Author: René Rieger


Nanotech Generates the Blackest Black

As the NANO Supermarket opens discussions on the ethics, purpose and usability of nanotechnology, Frederik De Wilde is researching its artistic possibilities. De Wilde is a guest professor at the Transmedia program at the LUCA School of Arts in Brussels and artist in residence at the University of Hasselt. For a few years he has used nanotechnology to generate “super-black” artworks.

One technique is to ‘grow’ carbon nanotubes on a silicon wafer. When a photon approaches the surface it slips in between the nanotubes, and cannot be reflected. Because colors are generated through the reflection of photons, the surface of De Wilde’s artworks appear to be blacker than black. When applied to a complex 3D object it appears to be just a silhouette, because no reflections, highlights or shadows can be seen. The works of De Wilde are reminiscent of Anish Kapoor’s Descent into Limbo shown at De Pont in Tilburg, Netherlands.

Frederik De Wilde takes part in a selection for the TED2013 programme with his talk. Good luck with this.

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Walter Benjamin on Film and the Senses

During the late 1930’s the philosopher Walter Benjamin wrote its widely influential essay ‘The work of Art in the Age of Its Technical Reproducibility’. While describing a general shift in the arts and their perception and warning about the possible exploitation for political purposes his work examines carefully the medium, especially photography and film, and its sensual aspects.[1] He attributes a tactile and palpable quality to film that elevates the medium and stresses its meaning for the human collective.

Benjamin formulates a historical task of film, ‘which is to gain control over technology and its effects.’[2] For him, film is an exercise for the senses to adapt ourselves. It were the ‘successive changes of scene and focus’ that were ‘a true training ground’ of modern perception.[3] Film thus corresponds to the changes that each passerby experiences in big-city traffic.[4] On the one hand the ‘filmic stimuli transcend the category of purely optical impressions’, on the other hand they stay safely or visually enframed in the screen.[5]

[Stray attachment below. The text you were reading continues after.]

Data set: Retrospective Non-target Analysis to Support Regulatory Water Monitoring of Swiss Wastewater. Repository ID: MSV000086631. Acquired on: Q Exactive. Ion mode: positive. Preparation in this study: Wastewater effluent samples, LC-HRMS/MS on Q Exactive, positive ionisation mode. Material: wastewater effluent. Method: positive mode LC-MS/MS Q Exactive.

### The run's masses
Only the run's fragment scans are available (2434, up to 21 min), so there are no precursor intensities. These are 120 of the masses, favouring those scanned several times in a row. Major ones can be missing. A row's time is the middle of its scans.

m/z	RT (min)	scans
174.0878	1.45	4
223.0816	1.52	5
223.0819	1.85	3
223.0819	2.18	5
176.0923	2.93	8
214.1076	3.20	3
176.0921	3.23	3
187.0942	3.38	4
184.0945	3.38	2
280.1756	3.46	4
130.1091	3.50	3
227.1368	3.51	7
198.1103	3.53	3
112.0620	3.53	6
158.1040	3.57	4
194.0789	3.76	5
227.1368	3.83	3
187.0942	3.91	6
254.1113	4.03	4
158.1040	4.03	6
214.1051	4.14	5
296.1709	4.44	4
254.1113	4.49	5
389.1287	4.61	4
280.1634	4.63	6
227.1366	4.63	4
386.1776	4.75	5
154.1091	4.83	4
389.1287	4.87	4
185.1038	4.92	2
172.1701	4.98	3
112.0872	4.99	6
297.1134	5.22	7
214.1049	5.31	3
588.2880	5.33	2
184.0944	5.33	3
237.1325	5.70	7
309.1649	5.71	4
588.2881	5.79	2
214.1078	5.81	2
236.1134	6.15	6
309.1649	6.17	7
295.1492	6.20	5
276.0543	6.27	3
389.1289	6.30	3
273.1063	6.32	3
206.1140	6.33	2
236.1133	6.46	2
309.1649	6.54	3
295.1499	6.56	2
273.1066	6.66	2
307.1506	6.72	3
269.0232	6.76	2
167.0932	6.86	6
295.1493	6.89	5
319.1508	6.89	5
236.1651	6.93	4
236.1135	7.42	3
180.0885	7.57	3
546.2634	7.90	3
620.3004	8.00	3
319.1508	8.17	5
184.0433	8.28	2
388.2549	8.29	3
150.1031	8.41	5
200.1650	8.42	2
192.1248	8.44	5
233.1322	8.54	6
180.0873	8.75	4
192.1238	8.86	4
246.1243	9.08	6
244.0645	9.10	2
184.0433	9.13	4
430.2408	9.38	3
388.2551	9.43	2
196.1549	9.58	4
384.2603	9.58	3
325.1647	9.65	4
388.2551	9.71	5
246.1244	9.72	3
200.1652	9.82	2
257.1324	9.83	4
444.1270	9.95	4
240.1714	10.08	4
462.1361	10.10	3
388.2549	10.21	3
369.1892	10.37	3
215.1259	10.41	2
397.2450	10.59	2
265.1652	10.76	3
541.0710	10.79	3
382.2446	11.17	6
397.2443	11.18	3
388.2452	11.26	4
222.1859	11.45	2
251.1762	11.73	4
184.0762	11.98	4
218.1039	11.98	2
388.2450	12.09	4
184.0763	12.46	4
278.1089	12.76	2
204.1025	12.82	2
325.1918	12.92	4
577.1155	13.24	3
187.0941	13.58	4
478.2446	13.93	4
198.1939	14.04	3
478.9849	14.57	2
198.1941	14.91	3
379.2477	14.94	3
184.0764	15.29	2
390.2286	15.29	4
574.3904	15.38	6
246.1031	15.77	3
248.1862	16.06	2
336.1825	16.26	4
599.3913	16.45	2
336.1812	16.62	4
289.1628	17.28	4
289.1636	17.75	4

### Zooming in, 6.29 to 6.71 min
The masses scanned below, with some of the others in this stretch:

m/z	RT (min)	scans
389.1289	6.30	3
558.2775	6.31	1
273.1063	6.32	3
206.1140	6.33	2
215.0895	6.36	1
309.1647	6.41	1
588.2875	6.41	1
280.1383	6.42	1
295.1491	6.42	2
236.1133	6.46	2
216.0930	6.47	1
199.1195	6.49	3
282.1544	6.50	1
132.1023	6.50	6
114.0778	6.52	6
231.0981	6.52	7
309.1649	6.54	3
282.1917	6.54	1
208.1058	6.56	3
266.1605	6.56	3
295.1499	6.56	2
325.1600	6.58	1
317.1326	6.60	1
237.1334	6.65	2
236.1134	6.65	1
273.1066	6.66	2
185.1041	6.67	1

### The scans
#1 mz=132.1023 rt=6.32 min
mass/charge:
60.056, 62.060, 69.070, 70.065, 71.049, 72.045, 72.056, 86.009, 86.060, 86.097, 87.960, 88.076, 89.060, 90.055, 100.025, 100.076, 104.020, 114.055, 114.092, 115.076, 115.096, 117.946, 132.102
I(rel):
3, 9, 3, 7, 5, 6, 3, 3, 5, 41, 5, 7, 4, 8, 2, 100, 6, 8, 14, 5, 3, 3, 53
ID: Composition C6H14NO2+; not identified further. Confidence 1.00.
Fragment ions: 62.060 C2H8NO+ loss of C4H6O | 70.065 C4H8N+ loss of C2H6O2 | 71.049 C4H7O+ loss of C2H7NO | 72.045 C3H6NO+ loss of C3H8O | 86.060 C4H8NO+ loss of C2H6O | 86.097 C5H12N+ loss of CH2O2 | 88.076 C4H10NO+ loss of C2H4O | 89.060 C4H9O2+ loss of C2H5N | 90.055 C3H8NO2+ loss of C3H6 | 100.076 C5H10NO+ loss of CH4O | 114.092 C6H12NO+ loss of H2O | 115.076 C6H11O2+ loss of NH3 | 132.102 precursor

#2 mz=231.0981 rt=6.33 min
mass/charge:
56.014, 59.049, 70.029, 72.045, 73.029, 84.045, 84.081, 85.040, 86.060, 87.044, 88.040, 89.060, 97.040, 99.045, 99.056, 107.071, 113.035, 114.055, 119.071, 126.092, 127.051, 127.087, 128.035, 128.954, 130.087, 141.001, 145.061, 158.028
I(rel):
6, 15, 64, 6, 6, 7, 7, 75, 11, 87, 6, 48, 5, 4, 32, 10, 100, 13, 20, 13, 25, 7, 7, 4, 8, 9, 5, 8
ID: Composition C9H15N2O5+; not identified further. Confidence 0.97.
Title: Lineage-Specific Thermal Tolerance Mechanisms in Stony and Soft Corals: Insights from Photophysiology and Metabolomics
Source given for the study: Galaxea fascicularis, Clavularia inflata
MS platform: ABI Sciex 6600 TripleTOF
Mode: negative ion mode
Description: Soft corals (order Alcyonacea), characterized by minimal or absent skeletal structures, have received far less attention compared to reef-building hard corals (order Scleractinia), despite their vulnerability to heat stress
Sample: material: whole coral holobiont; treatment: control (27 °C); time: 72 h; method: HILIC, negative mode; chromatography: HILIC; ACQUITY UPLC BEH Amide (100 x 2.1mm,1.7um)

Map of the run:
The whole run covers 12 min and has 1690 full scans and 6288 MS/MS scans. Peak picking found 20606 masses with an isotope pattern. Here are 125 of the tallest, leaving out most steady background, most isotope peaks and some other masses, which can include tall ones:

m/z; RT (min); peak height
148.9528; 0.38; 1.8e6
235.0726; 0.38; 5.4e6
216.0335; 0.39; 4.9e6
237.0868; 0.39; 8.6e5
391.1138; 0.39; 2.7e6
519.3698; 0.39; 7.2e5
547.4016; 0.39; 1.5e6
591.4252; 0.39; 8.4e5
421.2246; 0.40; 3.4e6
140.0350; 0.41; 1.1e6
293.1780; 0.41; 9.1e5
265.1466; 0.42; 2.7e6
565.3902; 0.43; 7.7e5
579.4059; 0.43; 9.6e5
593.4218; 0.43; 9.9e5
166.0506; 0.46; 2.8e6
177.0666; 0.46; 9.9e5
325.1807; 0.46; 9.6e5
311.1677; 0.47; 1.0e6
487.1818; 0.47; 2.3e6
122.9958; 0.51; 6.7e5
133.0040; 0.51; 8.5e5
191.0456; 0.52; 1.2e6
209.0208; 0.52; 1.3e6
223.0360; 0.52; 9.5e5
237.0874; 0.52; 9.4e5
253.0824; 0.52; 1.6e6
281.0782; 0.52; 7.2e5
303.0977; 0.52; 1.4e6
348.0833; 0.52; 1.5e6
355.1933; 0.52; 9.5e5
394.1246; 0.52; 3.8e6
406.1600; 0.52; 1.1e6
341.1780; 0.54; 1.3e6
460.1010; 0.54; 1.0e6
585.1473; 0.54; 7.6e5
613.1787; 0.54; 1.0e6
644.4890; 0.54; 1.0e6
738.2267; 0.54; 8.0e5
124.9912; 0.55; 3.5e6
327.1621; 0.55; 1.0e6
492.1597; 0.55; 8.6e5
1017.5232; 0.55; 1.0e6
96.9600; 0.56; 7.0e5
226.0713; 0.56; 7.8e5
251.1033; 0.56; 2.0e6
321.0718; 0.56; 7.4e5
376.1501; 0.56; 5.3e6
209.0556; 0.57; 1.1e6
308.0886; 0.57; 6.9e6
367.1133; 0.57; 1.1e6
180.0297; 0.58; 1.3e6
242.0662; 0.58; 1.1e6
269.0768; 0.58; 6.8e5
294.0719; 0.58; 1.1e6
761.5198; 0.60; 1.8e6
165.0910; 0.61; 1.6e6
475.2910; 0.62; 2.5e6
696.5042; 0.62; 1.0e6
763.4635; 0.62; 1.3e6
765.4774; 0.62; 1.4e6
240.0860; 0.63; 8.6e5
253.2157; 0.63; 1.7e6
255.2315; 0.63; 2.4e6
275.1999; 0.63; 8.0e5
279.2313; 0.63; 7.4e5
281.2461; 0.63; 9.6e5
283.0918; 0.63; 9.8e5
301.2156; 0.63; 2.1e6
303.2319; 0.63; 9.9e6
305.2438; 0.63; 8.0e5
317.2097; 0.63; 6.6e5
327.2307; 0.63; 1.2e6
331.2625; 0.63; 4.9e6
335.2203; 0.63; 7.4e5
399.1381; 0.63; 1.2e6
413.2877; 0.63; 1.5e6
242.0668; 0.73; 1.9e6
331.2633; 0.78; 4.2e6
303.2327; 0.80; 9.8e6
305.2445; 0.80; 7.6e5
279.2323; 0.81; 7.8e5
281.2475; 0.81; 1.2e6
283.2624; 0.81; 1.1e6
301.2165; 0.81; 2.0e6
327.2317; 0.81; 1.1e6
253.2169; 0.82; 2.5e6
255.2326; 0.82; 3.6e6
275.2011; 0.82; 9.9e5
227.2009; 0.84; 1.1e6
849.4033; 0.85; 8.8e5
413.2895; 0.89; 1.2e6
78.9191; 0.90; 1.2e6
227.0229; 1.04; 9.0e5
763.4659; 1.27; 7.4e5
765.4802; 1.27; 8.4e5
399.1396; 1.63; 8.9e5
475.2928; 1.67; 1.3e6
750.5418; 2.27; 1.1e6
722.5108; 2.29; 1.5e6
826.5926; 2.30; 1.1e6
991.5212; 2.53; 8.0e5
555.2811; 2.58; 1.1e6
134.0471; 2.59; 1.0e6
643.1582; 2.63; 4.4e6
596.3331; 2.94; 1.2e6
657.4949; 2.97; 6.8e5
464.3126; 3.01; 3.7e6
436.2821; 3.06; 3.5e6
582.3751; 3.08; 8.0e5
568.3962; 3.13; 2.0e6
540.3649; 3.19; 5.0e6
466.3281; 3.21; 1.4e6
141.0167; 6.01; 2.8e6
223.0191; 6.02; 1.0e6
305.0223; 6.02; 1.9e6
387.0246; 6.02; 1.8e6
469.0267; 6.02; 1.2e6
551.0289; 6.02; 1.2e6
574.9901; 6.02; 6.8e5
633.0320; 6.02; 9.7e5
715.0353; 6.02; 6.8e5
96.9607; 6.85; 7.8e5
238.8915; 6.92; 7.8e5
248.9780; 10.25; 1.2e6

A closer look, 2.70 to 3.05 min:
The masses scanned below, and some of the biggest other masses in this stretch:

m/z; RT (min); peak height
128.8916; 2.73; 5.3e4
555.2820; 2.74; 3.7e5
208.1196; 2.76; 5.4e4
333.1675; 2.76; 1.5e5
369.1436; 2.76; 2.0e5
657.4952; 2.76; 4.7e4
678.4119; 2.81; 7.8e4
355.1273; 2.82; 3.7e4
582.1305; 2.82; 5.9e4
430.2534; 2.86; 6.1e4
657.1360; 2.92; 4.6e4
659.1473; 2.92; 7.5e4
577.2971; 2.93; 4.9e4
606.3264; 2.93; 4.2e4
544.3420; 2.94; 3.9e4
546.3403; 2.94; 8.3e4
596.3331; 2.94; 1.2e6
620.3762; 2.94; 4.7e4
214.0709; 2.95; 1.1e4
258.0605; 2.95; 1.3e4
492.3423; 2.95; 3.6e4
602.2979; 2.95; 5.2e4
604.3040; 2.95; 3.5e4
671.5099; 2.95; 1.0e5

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Hiking in Hypernature

An escalator to the top of the hill, for people who like nature but don’t like to hike. This photo was taken at the Montjuïc in Barcelona two years ago. See the original photo here.


Flap to Freedom

It works like this. Position yourself with a friend in front of a battery hen and flap your arms as fast as you can when the music sets in. The harder you flap the faster your bird will move towards a hole in the chain fence – which means freedom!

This installation was displayed at the Village Fete at the Victoria & Albert Museum, where young British designers show their talents. One of them, the creator of Flap to Freedom, is Chris O’Shea, an artist and designer who uses technology to create interactive environments.

O’Shea’s work shows that machines and technology can respond to human needs in a fun and playful way.  However, Flap to Freedom doesn’t work like a rollercoaster or DVD player. Through the interaction emerges a certain connection between human and machine that could change our perception of them. It stands in the tradition of Philippe Starck’s design, which is intended to give the object a place in the human environment. The device becomes our companion and colleague.

Watch the video here.